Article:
“Of the song, the order of the sixth race close” –

which can only be interpreted as a reference to the sixth race evolved in the consecutive evolution of the spheres, Burges says: “. . . was evidently taken from a cosmogony where man was feigned to be created the last. — Ought not one who undertakes to edit another’s works at least understand what his author means?

Indeed, the ancient philosophers seem to be generally held, even by the least prejudiced of our modern critics, to have lacked that profundity and thorough knowledge in the exact sciences of which our century is so boastful. It is even questioned whether they understood that basic scientific principle: ex nihilo nihil fit. If they suspected the indestructibility of matter at all, — say these commentators — it was not in consequence of a firmly-established formula but only through an intuitional reasoning and by analogy.

We hold to the contrary opinion. The speculations of these philosophers upon matter were open to public criticism: but their teachings in regard to spiritual things were profoundly esoteric. Being thus sworn to secrecy and religious silence upon abstruse subjects involving the relations of spirit and matter, they rivalled each other in their ingenious methods for concealing their real opinions.

The doctrine of Metempsychosis has been abundantly ridiculed by men of science and rejected by theologians, yet if it had been properly understood in its application to the indestructibility of matter and the immortality of spirit, it would have been perceived that it is a sublime conception. Should we not first regard the subject from the stand-point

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of the ancients before venturing to disparage its teachers? The solution of the great problem of eternity belongs neither to religious superstition nor to gross materialism. The harmony and mathematical equiformity of the double evolution — spiritual and physical — are elucidated only in the universal numerals of Pythagoras, who built his system entirely upon the so-called “metrical speech” of the Hindu Vedas. It is but lately that one of the most zealous Sanskrit scholars, Martin Haug, undertook the translation of the Aitareya Brahmana of the Rig-Veda. It had been till that time entirely unknown; these explanations indicate beyond dispute the identity of the Pythagorean and Brahmanical systems. In both, the esoteric significance is derived from the number: in the former, from the mystic relation of every number to everything intelligible to the human mind; in the latter, from the number of syllables of which each verse in the Mantras consists. Plato, the ardent disciple of Pythagoras, realized it so fully as to maintain that the Dodecahedron was the geometrical figure employed by the Demiurgus in constructing the universe.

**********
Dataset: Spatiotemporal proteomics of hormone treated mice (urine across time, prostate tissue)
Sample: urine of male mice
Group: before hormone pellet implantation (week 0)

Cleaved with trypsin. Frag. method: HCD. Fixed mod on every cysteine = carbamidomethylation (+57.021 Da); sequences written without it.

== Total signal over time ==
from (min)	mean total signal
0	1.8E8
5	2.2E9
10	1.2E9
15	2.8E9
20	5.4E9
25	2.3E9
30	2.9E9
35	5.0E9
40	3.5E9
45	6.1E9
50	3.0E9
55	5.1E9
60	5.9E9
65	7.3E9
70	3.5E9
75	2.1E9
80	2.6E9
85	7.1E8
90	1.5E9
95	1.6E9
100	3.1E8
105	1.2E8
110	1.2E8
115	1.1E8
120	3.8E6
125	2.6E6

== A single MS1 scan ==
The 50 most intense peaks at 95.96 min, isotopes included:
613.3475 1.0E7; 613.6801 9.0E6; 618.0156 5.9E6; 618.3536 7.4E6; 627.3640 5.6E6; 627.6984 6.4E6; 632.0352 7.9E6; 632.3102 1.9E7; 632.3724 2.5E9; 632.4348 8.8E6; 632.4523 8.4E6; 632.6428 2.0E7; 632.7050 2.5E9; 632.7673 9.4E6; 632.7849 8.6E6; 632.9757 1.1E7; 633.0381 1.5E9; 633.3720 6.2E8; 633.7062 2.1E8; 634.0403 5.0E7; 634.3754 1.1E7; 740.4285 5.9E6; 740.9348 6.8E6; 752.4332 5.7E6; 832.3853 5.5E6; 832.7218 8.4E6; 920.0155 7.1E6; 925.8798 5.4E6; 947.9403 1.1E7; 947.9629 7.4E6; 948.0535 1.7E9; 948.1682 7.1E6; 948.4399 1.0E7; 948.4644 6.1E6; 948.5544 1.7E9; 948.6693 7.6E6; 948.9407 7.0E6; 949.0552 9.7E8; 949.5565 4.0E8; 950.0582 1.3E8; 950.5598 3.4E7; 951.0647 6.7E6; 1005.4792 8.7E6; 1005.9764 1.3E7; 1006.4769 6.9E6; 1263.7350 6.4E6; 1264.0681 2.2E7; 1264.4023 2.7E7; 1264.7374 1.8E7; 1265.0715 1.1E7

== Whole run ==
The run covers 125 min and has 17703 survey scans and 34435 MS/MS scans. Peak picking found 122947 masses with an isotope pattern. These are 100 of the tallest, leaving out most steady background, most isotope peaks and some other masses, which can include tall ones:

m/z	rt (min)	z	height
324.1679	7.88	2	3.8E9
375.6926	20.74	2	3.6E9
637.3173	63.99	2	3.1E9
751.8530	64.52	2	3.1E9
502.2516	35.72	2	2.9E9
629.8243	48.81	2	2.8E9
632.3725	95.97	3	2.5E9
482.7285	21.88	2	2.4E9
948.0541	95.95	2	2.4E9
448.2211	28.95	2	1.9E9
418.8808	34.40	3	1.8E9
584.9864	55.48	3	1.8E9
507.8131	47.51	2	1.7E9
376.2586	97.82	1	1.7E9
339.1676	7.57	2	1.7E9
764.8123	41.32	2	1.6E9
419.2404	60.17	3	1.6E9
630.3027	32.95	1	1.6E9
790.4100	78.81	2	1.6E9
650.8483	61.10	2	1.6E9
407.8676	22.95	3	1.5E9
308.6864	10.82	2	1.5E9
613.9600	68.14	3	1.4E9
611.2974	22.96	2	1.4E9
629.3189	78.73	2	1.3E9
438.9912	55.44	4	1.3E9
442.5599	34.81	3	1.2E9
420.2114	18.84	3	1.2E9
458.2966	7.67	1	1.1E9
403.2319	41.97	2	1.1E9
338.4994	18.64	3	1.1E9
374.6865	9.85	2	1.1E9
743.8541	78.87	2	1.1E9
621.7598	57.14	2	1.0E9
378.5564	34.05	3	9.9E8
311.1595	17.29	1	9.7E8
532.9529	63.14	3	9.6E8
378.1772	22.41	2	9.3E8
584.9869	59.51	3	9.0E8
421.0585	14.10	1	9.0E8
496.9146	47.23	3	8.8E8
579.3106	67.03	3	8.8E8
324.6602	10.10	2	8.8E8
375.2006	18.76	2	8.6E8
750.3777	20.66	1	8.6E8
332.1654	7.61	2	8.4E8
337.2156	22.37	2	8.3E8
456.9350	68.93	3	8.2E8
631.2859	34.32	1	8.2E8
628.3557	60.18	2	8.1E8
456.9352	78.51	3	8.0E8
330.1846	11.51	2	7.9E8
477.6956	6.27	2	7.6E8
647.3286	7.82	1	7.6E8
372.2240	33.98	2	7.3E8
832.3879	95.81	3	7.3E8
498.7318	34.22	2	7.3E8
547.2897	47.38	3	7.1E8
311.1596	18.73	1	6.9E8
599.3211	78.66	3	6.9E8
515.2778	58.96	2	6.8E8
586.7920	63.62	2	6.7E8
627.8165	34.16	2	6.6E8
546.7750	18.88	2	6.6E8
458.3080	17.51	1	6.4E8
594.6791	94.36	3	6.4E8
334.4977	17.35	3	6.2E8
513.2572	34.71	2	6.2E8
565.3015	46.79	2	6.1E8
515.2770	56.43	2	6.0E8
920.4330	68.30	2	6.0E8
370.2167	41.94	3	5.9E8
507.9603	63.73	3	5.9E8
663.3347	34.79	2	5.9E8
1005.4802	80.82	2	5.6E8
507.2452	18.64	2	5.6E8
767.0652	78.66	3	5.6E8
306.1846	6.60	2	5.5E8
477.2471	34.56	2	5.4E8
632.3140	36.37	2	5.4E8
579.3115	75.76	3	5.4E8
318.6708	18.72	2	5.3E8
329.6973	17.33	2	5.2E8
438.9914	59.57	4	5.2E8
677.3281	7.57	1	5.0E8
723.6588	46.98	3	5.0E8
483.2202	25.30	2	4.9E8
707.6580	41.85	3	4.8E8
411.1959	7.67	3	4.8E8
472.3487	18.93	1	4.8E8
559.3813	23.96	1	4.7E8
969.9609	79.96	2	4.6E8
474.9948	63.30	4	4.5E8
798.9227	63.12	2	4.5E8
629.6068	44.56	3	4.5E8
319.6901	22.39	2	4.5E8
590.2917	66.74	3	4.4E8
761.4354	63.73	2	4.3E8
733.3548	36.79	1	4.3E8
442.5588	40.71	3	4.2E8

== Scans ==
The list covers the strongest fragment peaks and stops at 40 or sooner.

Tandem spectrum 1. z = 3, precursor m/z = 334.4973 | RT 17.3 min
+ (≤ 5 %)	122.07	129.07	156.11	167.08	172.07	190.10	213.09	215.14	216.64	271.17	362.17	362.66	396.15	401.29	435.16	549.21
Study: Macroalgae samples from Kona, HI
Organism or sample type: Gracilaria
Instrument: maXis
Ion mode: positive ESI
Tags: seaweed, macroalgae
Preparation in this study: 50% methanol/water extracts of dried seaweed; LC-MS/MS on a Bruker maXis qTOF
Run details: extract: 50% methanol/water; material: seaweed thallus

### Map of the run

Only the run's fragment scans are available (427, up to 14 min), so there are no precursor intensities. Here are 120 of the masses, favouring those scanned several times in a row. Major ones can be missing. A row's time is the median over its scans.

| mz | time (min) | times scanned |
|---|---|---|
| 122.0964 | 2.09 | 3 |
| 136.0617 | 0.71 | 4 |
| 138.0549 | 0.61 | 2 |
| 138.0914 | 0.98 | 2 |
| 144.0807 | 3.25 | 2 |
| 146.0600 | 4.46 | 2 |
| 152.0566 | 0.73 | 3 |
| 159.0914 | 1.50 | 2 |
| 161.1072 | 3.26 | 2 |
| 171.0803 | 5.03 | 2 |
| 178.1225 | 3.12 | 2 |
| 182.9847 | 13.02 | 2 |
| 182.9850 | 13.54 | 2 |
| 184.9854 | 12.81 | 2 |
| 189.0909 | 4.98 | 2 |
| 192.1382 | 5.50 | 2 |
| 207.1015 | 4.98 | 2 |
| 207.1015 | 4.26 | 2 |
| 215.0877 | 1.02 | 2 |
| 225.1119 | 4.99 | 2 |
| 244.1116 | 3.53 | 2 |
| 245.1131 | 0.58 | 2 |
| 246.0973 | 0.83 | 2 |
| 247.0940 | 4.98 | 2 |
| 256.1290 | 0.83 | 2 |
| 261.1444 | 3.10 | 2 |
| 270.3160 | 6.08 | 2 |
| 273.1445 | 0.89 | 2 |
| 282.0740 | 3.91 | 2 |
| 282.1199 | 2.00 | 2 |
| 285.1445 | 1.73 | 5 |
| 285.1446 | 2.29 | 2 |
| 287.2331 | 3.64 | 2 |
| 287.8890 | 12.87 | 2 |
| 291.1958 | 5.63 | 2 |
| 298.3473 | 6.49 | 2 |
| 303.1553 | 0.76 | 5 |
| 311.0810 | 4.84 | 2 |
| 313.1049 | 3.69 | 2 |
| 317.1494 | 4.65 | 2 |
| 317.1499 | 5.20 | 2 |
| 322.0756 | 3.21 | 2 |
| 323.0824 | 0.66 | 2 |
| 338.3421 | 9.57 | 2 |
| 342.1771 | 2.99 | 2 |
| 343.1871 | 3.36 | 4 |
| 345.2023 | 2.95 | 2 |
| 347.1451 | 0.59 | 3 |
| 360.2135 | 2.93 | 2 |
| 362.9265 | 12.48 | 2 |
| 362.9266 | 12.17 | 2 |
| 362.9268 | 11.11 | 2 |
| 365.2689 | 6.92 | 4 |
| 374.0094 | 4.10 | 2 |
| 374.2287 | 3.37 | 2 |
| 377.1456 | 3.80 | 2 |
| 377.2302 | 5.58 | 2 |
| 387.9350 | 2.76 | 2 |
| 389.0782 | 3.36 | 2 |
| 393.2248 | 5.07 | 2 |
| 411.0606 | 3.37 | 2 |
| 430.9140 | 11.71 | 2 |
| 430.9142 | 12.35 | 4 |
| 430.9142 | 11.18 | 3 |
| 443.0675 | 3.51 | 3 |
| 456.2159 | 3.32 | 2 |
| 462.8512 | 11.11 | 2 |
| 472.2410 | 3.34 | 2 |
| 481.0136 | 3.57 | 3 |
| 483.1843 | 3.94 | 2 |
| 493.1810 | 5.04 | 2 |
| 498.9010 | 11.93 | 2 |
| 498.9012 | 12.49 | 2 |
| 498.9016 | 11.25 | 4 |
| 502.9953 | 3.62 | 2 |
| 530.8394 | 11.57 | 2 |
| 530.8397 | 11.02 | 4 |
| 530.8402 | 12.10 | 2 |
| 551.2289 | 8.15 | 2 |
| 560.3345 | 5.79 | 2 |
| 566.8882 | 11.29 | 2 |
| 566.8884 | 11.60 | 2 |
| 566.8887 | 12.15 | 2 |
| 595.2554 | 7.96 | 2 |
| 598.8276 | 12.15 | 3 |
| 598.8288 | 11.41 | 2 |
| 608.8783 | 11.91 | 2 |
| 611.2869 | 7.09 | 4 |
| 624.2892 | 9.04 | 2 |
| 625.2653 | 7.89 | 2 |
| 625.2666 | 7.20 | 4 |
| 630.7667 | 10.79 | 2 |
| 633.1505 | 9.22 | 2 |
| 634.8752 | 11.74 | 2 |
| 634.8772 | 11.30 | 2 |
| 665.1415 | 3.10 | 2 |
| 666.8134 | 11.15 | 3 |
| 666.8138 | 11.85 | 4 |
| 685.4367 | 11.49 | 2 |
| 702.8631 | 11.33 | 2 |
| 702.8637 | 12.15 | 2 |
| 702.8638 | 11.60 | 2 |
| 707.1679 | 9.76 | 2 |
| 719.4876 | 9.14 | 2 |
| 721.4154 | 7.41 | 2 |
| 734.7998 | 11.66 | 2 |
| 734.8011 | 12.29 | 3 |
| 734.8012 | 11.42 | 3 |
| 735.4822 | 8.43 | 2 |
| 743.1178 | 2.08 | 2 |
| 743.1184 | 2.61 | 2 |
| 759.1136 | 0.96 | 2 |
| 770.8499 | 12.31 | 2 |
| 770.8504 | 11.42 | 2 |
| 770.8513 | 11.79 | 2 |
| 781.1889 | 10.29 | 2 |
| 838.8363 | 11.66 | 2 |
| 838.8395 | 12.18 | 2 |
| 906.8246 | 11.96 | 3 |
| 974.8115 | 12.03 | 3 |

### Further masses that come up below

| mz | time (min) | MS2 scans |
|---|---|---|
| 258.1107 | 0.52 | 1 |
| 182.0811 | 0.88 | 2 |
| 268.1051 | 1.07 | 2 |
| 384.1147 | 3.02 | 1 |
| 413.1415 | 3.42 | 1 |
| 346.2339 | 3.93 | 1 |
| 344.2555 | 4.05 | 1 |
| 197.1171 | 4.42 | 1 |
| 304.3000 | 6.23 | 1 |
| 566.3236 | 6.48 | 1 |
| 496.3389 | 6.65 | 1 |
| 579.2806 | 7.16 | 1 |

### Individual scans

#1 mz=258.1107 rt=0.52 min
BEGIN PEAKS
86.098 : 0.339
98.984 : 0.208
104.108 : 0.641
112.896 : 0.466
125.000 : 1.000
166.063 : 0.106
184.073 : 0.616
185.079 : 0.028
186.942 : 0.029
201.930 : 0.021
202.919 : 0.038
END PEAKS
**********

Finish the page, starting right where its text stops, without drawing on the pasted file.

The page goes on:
Some of these figures had a peculiarly solemn significance. For instance four, of which the Dodecahedron is the trine, was held sacred by the Pythagoreans. It is the perfect square, and neither of the bounding lines exceeds the other in length, by a single point. It is the emblem of moral justice and divine equity geometrically expressed. All the powers and great symphonies of physical and spiritual nature lie inscribed within the perfect square; and the ineffable name of Him, which name otherwise, would remain unutterable, was replaced by this sacred number 4 the most binding and solemn oath with the ancient mystics — the Tetractys.

 If the Pythagorean metempsychosis should be thoroughly explained and compared with the modern theory of evolution, it would be found to supply every “missing link” in the chain of the latter. But who of our scientists would consent to lose his precious time over the vagaries of the ancients. Notwithstanding proofs to the contrary, they not only deny that the nations of the archaic periods, but even the ancient philosophers had any positive knowledge of the Heliocentric system. The “Venerable Bedes,” the Augustines and Lactantii appear to have smothered, with their dogmatic ignorance, all faith in the more ancient theologists of the pre-Christian centuries. But now philology and a closer acquaintance with Sanskrit literature have partially enabled us to vindicate them from these unmerited imputations. In the Vedas, for instance, we find positive proof that so long ago as 2000 B.C., the Hindu sages and scholars must have been acquainted with the rotundity of our globe and the Heliocentric system. Hence, Pythagoras and Plato knew well this astronomical truth; for Pythagoras obtained his knowledge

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